To work out how long you can record for on your memory card, divide the total capacity of your card by the average number of Gigabytes (GB) that your recording setting uses per minute. For example, if you have a 64GB memory card and you are recording in 1080p at 30fps, you will be able to record for just over 5 hours (64 / 3 = 21). But if you switched to recording in 4K at 60fps, you would only be able to record for 1 hour and 20 minutes (64 / 12 = 5).
The GoPro Hero7 Black records at 4K/60p, which means very large file sizes. A 64GB card will fill up quickly, so you’ll probably want to invest in a larger card. 128GB and 256GB cards are now common, and they’re reasonably priced.
The table below shows the approximate recording time for various activities at different video qualities. These are only estimates; your actual recording time may be longer or shorter depending on a number of factors, including frame rate, resolution, and file format.
| Video Quality | Approximate Recording Time (minutes) |
| ————- | ——————————- |
| 4K/60p | 20 |
| 1080p/120p | 40 |
| 720p/240p | 80 |
As you can see, even at lower resolutions and lower frame rates, the file sizes are still quite large. If you’re planning on doing any serious recording, you’ll need a large memory card.
How to calculate the file size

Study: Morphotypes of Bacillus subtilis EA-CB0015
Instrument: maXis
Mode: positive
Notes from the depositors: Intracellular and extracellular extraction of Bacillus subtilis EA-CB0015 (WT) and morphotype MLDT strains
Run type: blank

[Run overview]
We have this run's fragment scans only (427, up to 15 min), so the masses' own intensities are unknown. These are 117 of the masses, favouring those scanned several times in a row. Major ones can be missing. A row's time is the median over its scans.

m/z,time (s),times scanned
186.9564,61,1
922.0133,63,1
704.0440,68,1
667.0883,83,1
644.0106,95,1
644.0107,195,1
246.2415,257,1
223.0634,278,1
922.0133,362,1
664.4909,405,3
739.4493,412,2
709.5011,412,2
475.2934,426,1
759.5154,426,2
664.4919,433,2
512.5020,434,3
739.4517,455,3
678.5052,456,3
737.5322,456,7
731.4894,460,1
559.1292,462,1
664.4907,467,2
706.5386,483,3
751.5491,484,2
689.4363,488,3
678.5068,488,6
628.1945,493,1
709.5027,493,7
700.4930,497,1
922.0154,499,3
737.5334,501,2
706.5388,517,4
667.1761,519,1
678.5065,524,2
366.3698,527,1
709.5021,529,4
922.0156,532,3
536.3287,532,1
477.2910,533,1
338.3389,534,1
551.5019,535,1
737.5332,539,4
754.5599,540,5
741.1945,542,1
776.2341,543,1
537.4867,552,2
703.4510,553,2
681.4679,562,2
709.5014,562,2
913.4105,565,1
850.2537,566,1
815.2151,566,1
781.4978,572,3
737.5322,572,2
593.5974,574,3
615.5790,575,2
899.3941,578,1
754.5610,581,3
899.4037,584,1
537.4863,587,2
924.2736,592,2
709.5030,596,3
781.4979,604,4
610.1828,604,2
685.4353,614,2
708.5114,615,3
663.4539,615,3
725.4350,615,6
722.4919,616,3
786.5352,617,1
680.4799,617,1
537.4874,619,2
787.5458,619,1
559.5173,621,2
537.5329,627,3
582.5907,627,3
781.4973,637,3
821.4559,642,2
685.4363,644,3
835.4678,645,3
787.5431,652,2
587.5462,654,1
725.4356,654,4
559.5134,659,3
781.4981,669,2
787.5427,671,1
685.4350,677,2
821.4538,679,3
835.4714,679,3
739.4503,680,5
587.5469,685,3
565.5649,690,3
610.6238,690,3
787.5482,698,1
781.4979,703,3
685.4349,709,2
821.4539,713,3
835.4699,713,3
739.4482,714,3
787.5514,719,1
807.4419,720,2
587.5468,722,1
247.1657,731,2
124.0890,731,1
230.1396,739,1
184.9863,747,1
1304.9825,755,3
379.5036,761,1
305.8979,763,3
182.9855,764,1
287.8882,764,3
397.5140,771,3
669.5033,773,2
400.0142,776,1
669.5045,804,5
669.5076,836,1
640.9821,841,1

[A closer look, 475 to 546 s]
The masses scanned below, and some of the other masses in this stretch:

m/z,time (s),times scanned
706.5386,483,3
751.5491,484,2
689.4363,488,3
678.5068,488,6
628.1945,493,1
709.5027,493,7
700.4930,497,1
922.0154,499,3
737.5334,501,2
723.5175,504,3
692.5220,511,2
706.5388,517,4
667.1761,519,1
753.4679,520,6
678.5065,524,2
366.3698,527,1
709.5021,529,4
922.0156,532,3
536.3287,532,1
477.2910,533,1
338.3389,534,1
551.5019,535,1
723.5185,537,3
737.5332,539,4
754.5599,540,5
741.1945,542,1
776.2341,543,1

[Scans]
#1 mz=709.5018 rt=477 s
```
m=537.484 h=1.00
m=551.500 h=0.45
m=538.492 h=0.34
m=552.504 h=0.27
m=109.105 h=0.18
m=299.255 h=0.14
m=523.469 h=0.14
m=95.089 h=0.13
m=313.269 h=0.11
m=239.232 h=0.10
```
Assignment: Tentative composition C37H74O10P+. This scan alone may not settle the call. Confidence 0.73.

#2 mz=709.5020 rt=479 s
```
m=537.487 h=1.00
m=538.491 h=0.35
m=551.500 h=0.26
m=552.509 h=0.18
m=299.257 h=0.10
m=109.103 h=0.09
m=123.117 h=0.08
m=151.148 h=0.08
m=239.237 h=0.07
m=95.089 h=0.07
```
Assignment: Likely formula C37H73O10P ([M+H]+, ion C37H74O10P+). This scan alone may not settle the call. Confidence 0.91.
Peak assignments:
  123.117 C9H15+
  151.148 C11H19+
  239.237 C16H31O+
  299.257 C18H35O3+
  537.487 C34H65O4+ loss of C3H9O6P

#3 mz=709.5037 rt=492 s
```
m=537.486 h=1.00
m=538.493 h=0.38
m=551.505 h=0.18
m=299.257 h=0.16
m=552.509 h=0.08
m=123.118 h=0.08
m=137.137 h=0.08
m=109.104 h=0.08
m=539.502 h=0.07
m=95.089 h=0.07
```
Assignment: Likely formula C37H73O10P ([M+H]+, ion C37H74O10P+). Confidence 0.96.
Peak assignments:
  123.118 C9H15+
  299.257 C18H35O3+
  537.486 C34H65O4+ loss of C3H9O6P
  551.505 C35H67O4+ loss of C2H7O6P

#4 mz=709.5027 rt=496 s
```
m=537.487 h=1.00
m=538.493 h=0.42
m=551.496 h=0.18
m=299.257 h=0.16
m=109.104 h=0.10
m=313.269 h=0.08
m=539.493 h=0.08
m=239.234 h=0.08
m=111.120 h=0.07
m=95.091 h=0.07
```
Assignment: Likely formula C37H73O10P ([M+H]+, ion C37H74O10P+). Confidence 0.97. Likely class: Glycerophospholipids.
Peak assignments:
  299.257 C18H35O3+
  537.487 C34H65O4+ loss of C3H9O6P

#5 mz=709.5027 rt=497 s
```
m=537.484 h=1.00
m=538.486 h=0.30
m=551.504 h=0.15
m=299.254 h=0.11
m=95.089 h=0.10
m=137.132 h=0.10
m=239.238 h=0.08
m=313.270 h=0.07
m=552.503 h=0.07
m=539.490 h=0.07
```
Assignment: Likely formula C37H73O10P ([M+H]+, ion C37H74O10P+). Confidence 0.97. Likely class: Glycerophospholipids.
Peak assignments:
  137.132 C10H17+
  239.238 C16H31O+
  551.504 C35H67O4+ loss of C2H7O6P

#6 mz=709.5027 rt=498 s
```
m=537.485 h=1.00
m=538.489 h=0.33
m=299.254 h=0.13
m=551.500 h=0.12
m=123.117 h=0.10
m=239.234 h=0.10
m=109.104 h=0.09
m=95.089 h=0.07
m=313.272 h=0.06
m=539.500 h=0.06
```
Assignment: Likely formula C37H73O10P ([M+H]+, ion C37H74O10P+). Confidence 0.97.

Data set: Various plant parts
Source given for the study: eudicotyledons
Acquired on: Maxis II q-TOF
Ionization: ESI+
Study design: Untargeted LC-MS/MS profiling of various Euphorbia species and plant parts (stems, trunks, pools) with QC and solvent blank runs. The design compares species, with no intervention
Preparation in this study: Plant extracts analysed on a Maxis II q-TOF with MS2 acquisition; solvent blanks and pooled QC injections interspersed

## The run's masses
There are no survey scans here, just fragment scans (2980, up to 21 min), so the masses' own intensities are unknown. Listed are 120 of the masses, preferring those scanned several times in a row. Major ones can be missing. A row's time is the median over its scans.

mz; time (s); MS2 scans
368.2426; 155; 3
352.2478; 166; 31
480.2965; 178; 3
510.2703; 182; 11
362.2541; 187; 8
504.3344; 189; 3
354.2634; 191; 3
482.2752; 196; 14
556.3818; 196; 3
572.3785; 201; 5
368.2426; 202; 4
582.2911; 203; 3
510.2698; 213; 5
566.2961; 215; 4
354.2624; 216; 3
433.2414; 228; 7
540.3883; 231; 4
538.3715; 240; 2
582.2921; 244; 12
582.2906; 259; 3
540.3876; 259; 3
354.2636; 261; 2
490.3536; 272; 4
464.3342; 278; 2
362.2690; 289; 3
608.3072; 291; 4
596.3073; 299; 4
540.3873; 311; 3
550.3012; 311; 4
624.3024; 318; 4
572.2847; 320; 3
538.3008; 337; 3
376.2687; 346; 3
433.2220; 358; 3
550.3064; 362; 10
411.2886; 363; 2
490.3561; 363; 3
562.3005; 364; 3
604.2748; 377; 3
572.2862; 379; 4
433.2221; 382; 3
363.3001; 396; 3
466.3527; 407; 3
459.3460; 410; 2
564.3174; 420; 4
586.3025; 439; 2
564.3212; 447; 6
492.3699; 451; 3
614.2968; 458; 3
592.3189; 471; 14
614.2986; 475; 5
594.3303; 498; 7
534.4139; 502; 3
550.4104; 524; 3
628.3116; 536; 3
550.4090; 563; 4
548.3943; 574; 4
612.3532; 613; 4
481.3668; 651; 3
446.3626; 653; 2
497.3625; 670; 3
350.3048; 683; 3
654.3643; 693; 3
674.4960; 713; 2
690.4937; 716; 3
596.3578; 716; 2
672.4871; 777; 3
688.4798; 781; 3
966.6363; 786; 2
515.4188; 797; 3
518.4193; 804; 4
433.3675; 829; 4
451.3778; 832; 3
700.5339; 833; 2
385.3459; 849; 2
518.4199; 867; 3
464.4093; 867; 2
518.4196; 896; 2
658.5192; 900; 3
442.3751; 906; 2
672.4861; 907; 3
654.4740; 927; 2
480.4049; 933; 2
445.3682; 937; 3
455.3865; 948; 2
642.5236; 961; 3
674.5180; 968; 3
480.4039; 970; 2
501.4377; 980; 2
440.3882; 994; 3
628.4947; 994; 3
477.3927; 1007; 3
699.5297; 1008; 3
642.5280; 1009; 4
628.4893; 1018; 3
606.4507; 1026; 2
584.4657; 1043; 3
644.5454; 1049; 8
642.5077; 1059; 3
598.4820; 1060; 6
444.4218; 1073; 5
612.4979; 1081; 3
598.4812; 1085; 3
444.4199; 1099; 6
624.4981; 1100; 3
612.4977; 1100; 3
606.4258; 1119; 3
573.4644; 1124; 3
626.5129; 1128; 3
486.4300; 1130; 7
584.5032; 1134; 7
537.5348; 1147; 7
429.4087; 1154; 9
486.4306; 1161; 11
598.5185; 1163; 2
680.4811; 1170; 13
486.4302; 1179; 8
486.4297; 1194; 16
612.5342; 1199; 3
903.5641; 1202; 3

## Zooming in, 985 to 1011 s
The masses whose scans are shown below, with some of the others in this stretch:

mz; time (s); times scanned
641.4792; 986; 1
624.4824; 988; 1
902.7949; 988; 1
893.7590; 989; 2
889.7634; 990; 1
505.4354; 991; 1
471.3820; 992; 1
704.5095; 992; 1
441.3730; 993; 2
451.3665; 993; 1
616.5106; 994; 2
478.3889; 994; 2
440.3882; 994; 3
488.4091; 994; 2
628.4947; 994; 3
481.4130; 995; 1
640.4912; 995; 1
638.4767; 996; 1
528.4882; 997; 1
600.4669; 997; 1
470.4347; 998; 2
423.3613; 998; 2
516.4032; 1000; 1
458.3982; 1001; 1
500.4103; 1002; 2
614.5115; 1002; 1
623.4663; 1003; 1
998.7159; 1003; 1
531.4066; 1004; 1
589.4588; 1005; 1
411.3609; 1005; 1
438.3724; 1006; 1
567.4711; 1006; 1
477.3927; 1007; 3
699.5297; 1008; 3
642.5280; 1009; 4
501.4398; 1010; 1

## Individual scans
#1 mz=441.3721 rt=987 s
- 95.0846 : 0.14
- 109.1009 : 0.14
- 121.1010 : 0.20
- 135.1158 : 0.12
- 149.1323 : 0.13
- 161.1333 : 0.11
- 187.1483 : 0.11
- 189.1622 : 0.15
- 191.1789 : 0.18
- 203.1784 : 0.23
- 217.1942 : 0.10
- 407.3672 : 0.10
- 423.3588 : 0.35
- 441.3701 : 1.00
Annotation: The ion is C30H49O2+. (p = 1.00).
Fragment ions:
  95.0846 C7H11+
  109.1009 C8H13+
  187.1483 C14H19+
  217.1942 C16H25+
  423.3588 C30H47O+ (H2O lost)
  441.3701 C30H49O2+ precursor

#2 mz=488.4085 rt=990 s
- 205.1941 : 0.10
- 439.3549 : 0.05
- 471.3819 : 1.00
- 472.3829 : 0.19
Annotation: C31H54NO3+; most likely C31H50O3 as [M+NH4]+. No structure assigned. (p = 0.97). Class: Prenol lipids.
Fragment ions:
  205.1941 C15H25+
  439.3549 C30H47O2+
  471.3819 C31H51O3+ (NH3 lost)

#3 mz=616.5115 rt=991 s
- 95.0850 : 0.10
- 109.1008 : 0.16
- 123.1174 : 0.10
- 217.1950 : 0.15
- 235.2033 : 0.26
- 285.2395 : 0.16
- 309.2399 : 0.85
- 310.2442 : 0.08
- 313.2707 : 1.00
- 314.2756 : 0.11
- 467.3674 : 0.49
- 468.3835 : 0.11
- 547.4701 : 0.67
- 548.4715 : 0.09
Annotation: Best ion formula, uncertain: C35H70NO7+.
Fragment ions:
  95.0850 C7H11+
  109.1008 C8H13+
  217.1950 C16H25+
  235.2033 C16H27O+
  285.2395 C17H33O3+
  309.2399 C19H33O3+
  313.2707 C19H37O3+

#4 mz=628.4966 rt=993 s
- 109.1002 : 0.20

The amount of video that can be stored on your memory card depends on the recording format, frame rate, and resolution that you choose for your GoPro. In this section, we will calculate the file size for each recording format so that you can choose the right memory card for your needs.
GB = gigabytes
MB = megabytes
KB = kilobytes
1 byte = 8 bits
1 KB = 2^10 B = 1,024 B
1 MB = 2^20 B = 1,048,576 B
1 GB = 2^30 B = 1,073,741,824 B
The GoPro Hero9 Black can shoot up to 5K video at 30 fps, while the GoPro Hero9 Silver goes up to 4K video at 60 fps. If you’re shooting in 1080p, you can go up to 240 fps for super-slow-motion video. The GoPro Hero9 Black also offers a new TimeWarp 3.0 feature that has three settings:
-Real Time: This slows down time by 2x or 4x.
-Halftime: This doubles the playback speed for a more dramatic effect.
-Flashback: This plays your footage in reverse from where you stopped recording.
The GoPro calculators use a bitrate of 20 mbps for 1080p and 30 mbps for 4K. These are considered to be high bitrate settings that yield great video quality, but come at the cost of generating large file sizes.
To calculate the file size for 1 minute of 1080p video at 20 mbps, you can use the following formula:
(bitrate / 8) x 60 x 6 = file size in megabytes
For 4K video at 30 mbps, the formula is:
(bitrate / 8) x 60 x 9 = file size in megabytes
Both of these formulas assume that you are shooting at a frame rate of 60 frames per second (fps). If you are shooting at a lower frame rate, such as 30 fps, you can divide the results by 2.
For example, here is the file size calculation for 1 minute of 1080p video at 20 mbps shot at 30 fps:
(20 / 8) x 60 / 2 = 150 megabytes
In conclusion, the size of memory card you need for your GoPro depends on several factors such as the resolution and frame rate you plan to shoot, the length of your trip, and how often you plan to offload your footage. We recommend starting with a 32GB card for most users, but if you plan to shoot a lot of 4K video or go on longer trips, you may want to consider a 64GB or 128GB card.